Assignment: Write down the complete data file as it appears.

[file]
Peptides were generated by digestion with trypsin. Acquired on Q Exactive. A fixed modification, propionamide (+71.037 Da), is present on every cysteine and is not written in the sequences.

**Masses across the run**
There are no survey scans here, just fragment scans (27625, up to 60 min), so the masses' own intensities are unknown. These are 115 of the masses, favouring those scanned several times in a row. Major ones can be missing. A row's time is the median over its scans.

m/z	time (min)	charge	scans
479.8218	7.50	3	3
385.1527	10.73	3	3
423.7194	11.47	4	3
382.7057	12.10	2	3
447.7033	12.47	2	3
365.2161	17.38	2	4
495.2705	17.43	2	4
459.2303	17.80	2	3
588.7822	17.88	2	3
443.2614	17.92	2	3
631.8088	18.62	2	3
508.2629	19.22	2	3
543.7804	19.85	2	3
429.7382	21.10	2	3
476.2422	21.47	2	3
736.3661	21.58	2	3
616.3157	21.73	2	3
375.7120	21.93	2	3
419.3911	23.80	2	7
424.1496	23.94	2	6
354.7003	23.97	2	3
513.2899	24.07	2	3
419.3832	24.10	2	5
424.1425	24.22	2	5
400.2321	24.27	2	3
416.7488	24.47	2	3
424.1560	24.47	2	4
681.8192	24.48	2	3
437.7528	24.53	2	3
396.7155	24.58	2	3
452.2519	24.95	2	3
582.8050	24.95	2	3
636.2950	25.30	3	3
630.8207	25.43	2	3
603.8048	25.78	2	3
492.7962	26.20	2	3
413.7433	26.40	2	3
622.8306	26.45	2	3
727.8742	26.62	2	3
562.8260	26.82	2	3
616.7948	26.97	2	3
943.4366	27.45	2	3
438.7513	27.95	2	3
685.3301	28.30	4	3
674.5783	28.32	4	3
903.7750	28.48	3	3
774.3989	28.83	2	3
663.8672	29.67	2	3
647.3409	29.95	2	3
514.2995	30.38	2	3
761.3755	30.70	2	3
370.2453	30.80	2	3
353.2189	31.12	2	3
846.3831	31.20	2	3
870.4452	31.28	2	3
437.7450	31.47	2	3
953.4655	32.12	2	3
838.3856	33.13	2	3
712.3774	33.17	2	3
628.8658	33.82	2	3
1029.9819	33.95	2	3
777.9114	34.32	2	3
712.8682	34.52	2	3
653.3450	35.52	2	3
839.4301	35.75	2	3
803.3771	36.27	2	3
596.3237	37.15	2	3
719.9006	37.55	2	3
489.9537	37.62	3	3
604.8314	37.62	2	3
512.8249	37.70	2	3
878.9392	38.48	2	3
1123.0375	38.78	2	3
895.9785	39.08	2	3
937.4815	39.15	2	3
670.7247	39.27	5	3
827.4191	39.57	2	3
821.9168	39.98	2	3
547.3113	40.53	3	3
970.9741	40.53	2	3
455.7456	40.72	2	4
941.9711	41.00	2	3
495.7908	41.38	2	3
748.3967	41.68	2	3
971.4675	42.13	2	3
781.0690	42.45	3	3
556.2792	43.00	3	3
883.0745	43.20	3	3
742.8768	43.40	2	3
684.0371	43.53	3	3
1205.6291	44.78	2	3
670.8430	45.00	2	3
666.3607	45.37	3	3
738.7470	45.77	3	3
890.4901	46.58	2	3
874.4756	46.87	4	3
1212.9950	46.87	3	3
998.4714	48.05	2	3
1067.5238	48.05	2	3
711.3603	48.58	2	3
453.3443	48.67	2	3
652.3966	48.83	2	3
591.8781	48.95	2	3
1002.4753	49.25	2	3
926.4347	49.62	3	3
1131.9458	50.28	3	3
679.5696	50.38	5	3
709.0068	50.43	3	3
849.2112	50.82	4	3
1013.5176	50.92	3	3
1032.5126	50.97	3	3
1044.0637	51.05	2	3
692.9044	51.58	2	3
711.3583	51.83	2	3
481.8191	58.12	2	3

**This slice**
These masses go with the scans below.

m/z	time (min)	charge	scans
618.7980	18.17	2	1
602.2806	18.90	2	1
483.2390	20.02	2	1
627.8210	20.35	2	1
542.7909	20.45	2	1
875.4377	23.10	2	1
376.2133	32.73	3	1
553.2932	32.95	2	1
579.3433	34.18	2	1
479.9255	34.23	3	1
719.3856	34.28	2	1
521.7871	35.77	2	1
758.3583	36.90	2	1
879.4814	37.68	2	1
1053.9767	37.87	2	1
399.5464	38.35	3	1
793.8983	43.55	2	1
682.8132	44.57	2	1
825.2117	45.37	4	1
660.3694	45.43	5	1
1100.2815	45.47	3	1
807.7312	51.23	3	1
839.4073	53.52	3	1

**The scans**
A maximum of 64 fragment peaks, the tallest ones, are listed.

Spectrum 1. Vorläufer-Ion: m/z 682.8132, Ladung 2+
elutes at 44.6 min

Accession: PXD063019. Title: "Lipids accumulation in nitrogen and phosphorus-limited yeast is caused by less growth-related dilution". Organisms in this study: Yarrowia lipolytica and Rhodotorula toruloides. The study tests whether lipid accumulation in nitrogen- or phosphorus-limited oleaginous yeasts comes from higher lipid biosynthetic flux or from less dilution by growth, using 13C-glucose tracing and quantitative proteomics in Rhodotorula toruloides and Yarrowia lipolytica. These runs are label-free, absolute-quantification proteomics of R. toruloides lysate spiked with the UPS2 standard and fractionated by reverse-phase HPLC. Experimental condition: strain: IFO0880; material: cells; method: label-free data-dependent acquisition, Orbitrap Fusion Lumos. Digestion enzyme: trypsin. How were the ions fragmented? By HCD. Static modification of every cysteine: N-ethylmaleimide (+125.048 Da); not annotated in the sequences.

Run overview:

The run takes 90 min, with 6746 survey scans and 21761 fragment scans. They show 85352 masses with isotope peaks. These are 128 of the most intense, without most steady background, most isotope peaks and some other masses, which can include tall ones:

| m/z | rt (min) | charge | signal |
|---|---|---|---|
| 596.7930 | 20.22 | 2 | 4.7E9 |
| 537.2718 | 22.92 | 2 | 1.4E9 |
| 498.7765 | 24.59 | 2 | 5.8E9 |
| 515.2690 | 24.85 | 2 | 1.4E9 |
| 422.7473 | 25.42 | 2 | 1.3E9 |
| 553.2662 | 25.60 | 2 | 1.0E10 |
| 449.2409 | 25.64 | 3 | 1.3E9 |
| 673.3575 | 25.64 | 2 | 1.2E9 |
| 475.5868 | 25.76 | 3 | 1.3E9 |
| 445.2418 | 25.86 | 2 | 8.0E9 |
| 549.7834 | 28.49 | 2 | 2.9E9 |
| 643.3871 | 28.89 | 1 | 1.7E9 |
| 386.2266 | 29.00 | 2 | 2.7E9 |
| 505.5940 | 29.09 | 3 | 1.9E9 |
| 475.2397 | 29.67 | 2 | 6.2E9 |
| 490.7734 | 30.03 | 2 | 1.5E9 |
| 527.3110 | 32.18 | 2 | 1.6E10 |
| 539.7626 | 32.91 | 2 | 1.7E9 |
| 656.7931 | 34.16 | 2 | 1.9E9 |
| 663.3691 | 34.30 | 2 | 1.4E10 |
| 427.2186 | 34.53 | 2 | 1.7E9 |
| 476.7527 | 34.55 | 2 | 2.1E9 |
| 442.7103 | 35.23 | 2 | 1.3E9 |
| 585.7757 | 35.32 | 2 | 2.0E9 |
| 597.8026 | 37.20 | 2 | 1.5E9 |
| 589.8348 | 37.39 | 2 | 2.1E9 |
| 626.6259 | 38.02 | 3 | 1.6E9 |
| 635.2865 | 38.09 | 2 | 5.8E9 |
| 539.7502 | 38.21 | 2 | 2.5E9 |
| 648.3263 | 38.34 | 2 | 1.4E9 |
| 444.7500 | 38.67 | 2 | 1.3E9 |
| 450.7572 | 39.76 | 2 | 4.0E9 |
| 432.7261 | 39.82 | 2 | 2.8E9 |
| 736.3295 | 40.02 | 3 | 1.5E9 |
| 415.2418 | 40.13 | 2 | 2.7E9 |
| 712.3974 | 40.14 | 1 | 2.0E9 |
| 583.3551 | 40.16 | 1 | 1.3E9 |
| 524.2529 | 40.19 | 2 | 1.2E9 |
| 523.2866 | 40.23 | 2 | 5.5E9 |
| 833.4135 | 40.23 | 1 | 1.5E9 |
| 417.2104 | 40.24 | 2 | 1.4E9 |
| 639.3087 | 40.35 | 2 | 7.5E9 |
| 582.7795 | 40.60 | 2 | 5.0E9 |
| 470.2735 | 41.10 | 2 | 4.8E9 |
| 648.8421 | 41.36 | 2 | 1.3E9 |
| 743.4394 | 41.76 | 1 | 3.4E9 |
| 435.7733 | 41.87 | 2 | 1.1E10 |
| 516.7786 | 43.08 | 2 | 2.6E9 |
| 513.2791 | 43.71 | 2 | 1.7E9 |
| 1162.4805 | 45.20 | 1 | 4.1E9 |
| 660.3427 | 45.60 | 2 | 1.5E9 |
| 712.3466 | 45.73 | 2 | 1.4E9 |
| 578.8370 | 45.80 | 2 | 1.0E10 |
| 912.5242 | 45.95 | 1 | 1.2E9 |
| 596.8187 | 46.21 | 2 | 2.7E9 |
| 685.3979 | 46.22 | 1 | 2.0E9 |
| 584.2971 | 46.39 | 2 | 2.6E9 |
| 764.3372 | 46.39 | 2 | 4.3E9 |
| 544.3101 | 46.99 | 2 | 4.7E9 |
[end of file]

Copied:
Peptides were generated by digestion with trypsin. Acquired on Q Exactive. A fixed modification, propionamide (+71.037 Da), is present on every cysteine and is not written in the sequences.

**Masses across the run**
There are no survey scans here, just fragment scans (27625, up to 60 min), so the masses' own intensities are unknown. These are 115 of the masses, favouring those scanned several times in a row. Major ones can be missing. A row's time is the median over its scans.

m/z	time (min)	charge	scans
479.8218	7.50	3	3
385.1527	10.73	3	3
423.7194	11.47	4	3
382.7057	12.10	2	3
447.7033	12.47	2	3
365.2161	17.38	2	4
495.2705	17.43	2	4
459.2303	17.80	2	3
588.7822	17.88	2	3
443.2614	17.92	2	3
631.8088	18.62	2	3
508.2629	19.22	2	3
543.7804	19.85	2	3
429.7382	21.10	2	3
476.2422	21.47	2	3
736.3661	21.58	2	3
616.3157	21.73	2	3
375.7120	21.93	2	3
419.3911	23.80	2	7
424.1496	23.94	2	6
354.7003	23.97	2	3
513.2899	24.07	2	3
419.3832	24.10	2	5
424.1425	24.22	2	5
400.2321	24.27	2	3
416.7488	24.47	2	3
424.1560	24.47	2	4
681.8192	24.48	2	3
437.7528	24.53	2	3
396.7155	24.58	2	3
452.2519	24.95	2	3
582.8050	24.95	2	3
636.2950	25.30	3	3
630.8207	25.43	2	3
603.8048	25.78	2	3
492.7962	26.20	2	3
413.7433	26.40	2	3
622.8306	26.45	2	3
727.8742	26.62	2	3
562.8260	26.82	2	3
616.7948	26.97	2	3
943.4366	27.45	2	3
438.7513	27.95	2	3
685.3301	28.30	4	3
674.5783	28.32	4	3
903.7750	28.48	3	3
774.3989	28.83	2	3
663.8672	29.67	2	3
647.3409	29.95	2	3
514.2995	30.38	2	3
761.3755	30.70	2	3
370.2453	30.80	2	3
353.2189	31.12	2	3
846.3831	31.20	2	3
870.4452	31.28	2	3
437.7450	31.47	2	3
953.4655	32.12	2	3
838.3856	33.13	2	3
712.3774	33.17	2	3
628.8658	33.82	2	3
1029.9819	33.95	2	3
777.9114	34.32	2	3
712.8682	34.52	2	3
653.3450	35.52	2	3
839.4301	35.75	2	3
803.3771	36.27	2	3
596.3237	37.15	2	3
719.9006	37.55	2	3
489.9537	37.62	3	3
604.8314	37.62	2	3
512.8249	37.70	2	3
878.9392	38.48	2	3
1123.0375	38.78	2	3
895.9785	39.08	2	3
937.4815	39.15	2	3
670.7247	39.27	5	3
827.4191	39.57	2	3
821.9168	39.98	2	3
547.3113	40.53	3	3
970.9741	40.53	2	3
455.7456	40.72	2	4
941.9711	41.00	2	3
495.7908	41.38	2	3
748.3967	41.68	2	3
971.4675	42.13	2	3
781.0690	42.45	3	3
556.2792	43.00	3	3
883.0745	43.20	3	3
742.8768	43.40	2	3
684.0371	43.53	3	3
1205.6291	44.78	2	3
670.8430	45.00	2	3
666.3607	45.37	3	3
738.7470	45.77	3	3
890.4901	46.58	2	3
874.4756	46.87	4	3
1212.9950	46.87	3	3
998.4714	48.05	2	3
1067.5238	48.05	2	3
711.3603	48.58	2	3
453.3443	48.67	2	3
652.3966	48.83	2	3
591.8781	48.95	2	3
1002.4753	49.25	2	3
926.4347	49.62	3	3
1131.9458	50.28	3	3
679.5696	50.38	5	3
709.0068	50.43	3	3
849.2112	50.82	4	3
1013.5176	50.92	3	3
1032.5126	50.97	3	3
1044.0637	51.05	2	3
692.9044	51.58	2	3
711.3583	51.83	2	3
481.8191	58.12	2	3

**This slice**
These masses go with the scans below.

m/z	time (min)	charge	scans
618.7980	18.17	2	1
602.2806	18.90	2	1
483.2390	20.02	2	1
627.8210	20.35	2	1
542.7909	20.45	2	1
875.4377	23.10	2	1
376.2133	32.73	3	1
553.2932	32.95	2	1
579.3433	34.18	2	1
479.9255	34.23	3	1
719.3856	34.28	2	1
521.7871	35.77	2	1
758.3583	36.90	2	1
879.4814	37.68	2	1
1053.9767	37.87	2	1
399.5464	38.35	3	1
793.8983	43.55	2	1
682.8132	44.57	2	1
825.2117	45.37	4	1
660.3694	45.43	5	1
1100.2815	45.47	3	1
807.7312	51.23	3	1
839.4073	53.52	3	1

**The scans**
A maximum of 64 fragment peaks, the tallest ones, are listed.

Spectrum 1. Vorläufer-Ion: m/z 682.8132, Ladung 2+
elutes at 44.6 min

Accession: PXD063019. Title: "Lipids accumulation in nitrogen and phosphorus-limited yeast is caused by less growth-related dilution". Organisms in this study: Yarrowia lipolytica and Rhodotorula toruloides. The study tests whether lipid accumulation in nitrogen- or phosphorus-limited oleaginous yeasts comes from higher lipid biosynthetic flux or from less dilution by growth, using 13C-glucose tracing and quantitative proteomics in Rhodotorula toruloides and Yarrowia lipolytica. These runs are label-free, absolute-quantification proteomics of R. toruloides lysate spiked with the UPS2 standard and fractionated by reverse-phase HPLC. Experimental condition: strain: IFO0880; material: cells; method: label-free data-dependent acquisition, Orbitrap Fusion Lumos. Digestion enzyme: trypsin. How were the ions fragmented? By HCD. Static modification of every cysteine: N-ethylmaleimide (+125.048 Da); not annotated in the sequences.

Run overview:

The run takes 90 min, with 6746 survey scans and 21761 fragment scans. They show 85352 masses with isotope peaks. These are 128 of the most intense, without most steady background, most isotope peaks and some other masses, which can include tall ones:

| m/z | rt (min) | charge | signal |
|---|---|---|---|
| 596.7930 | 20.22 | 2 | 4.7E9 |
| 537.2718 | 22.92 | 2 | 1.4E9 |
| 498.7765 | 24.59 | 2 | 5.8E9 |
| 515.2690 | 24.85 | 2 | 1.4E9 |
| 422.7473 | 25.42 | 2 | 1.3E9 |
| 553.2662 | 25.60 | 2 | 1.0E10 |
| 449.2409 | 25.64 | 3 | 1.3E9 |
| 673.3575 | 25.64 | 2 | 1.2E9 |
| 475.5868 | 25.76 | 3 | 1.3E9 |
| 445.2418 | 25.86 | 2 | 8.0E9 |
| 549.7834 | 28.49 | 2 | 2.9E9 |
| 643.3871 | 28.89 | 1 | 1.7E9 |
| 386.2266 | 29.00 | 2 | 2.7E9 |
| 505.5940 | 29.09 | 3 | 1.9E9 |
| 475.2397 | 29.67 | 2 | 6.2E9 |
| 490.7734 | 30.03 | 2 | 1.5E9 |
| 527.3110 | 32.18 | 2 | 1.6E10 |
| 539.7626 | 32.91 | 2 | 1.7E9 |
| 656.7931 | 34.16 | 2 | 1.9E9 |
| 663.3691 | 34.30 | 2 | 1.4E10 |
| 427.2186 | 34.53 | 2 | 1.7E9 |
| 476.7527 | 34.55 | 2 | 2.1E9 |
| 442.7103 | 35.23 | 2 | 1.3E9 |
| 585.7757 | 35.32 | 2 | 2.0E9 |
| 597.8026 | 37.20 | 2 | 1.5E9 |
| 589.8348 | 37.39 | 2 | 2.1E9 |
| 626.6259 | 38.02 | 3 | 1.6E9 |
| 635.2865 | 38.09 | 2 | 5.8E9 |
| 539.7502 | 38.21 | 2 | 2.5E9 |
| 648.3263 | 38.34 | 2 | 1.4E9 |
| 444.7500 | 38.67 | 2 | 1.3E9 |
| 450.7572 | 39.76 | 2 | 4.0E9 |
| 432.7261 | 39.82 | 2 | 2.8E9 |
| 736.3295 | 40.02 | 3 | 1.5E9 |
| 415.2418 | 40.13 | 2 | 2.7E9 |
| 712.3974 | 40.14 | 1 | 2.0E9 |
| 583.3551 | 40.16 | 1 | 1.3E9 |
| 524.2529 | 40.19 | 2 | 1.2E9 |
| 523.2866 | 40.23 | 2 | 5.5E9 |
| 833.4135 | 40.23 | 1 | 1.5E9 |
| 417.2104 | 40.24 | 2 | 1.4E9 |
| 639.3087 | 40.35 | 2 | 7.5E9 |
| 582.7795 | 40.60 | 2 | 5.0E9 |
| 470.2735 | 41.10 | 2 | 4.8E9 |
| 648.8421 | 41.36 | 2 | 1.3E9 |
| 743.4394 | 41.76 | 1 | 3.4E9 |
| 435.7733 | 41.87 | 2 | 1.1E10 |
| 516.7786 | 43.08 | 2 | 2.6E9 |
| 513.2791 | 43.71 | 2 | 1.7E9 |
| 1162.4805 | 45.20 | 1 | 4.1E9 |
| 660.3427 | 45.60 | 2 | 1.5E9 |
| 712.3466 | 45.73 | 2 | 1.4E9 |
| 578.8370 | 45.80 | 2 | 1.0E10 |
| 912.5242 | 45.95 | 1 | 1.2E9 |
| 596.8187 | 46.21 | 2 | 2.7E9 |
| 685.3979 | 46.22 | 1 | 2.0E9 |
| 584.2971 | 46.39 | 2 | 2.6E9 |
| 764.3372 | 46.39 | 2 | 4.3E9 |
| 544.3101 | 46.99 | 2 | 4.7E9 |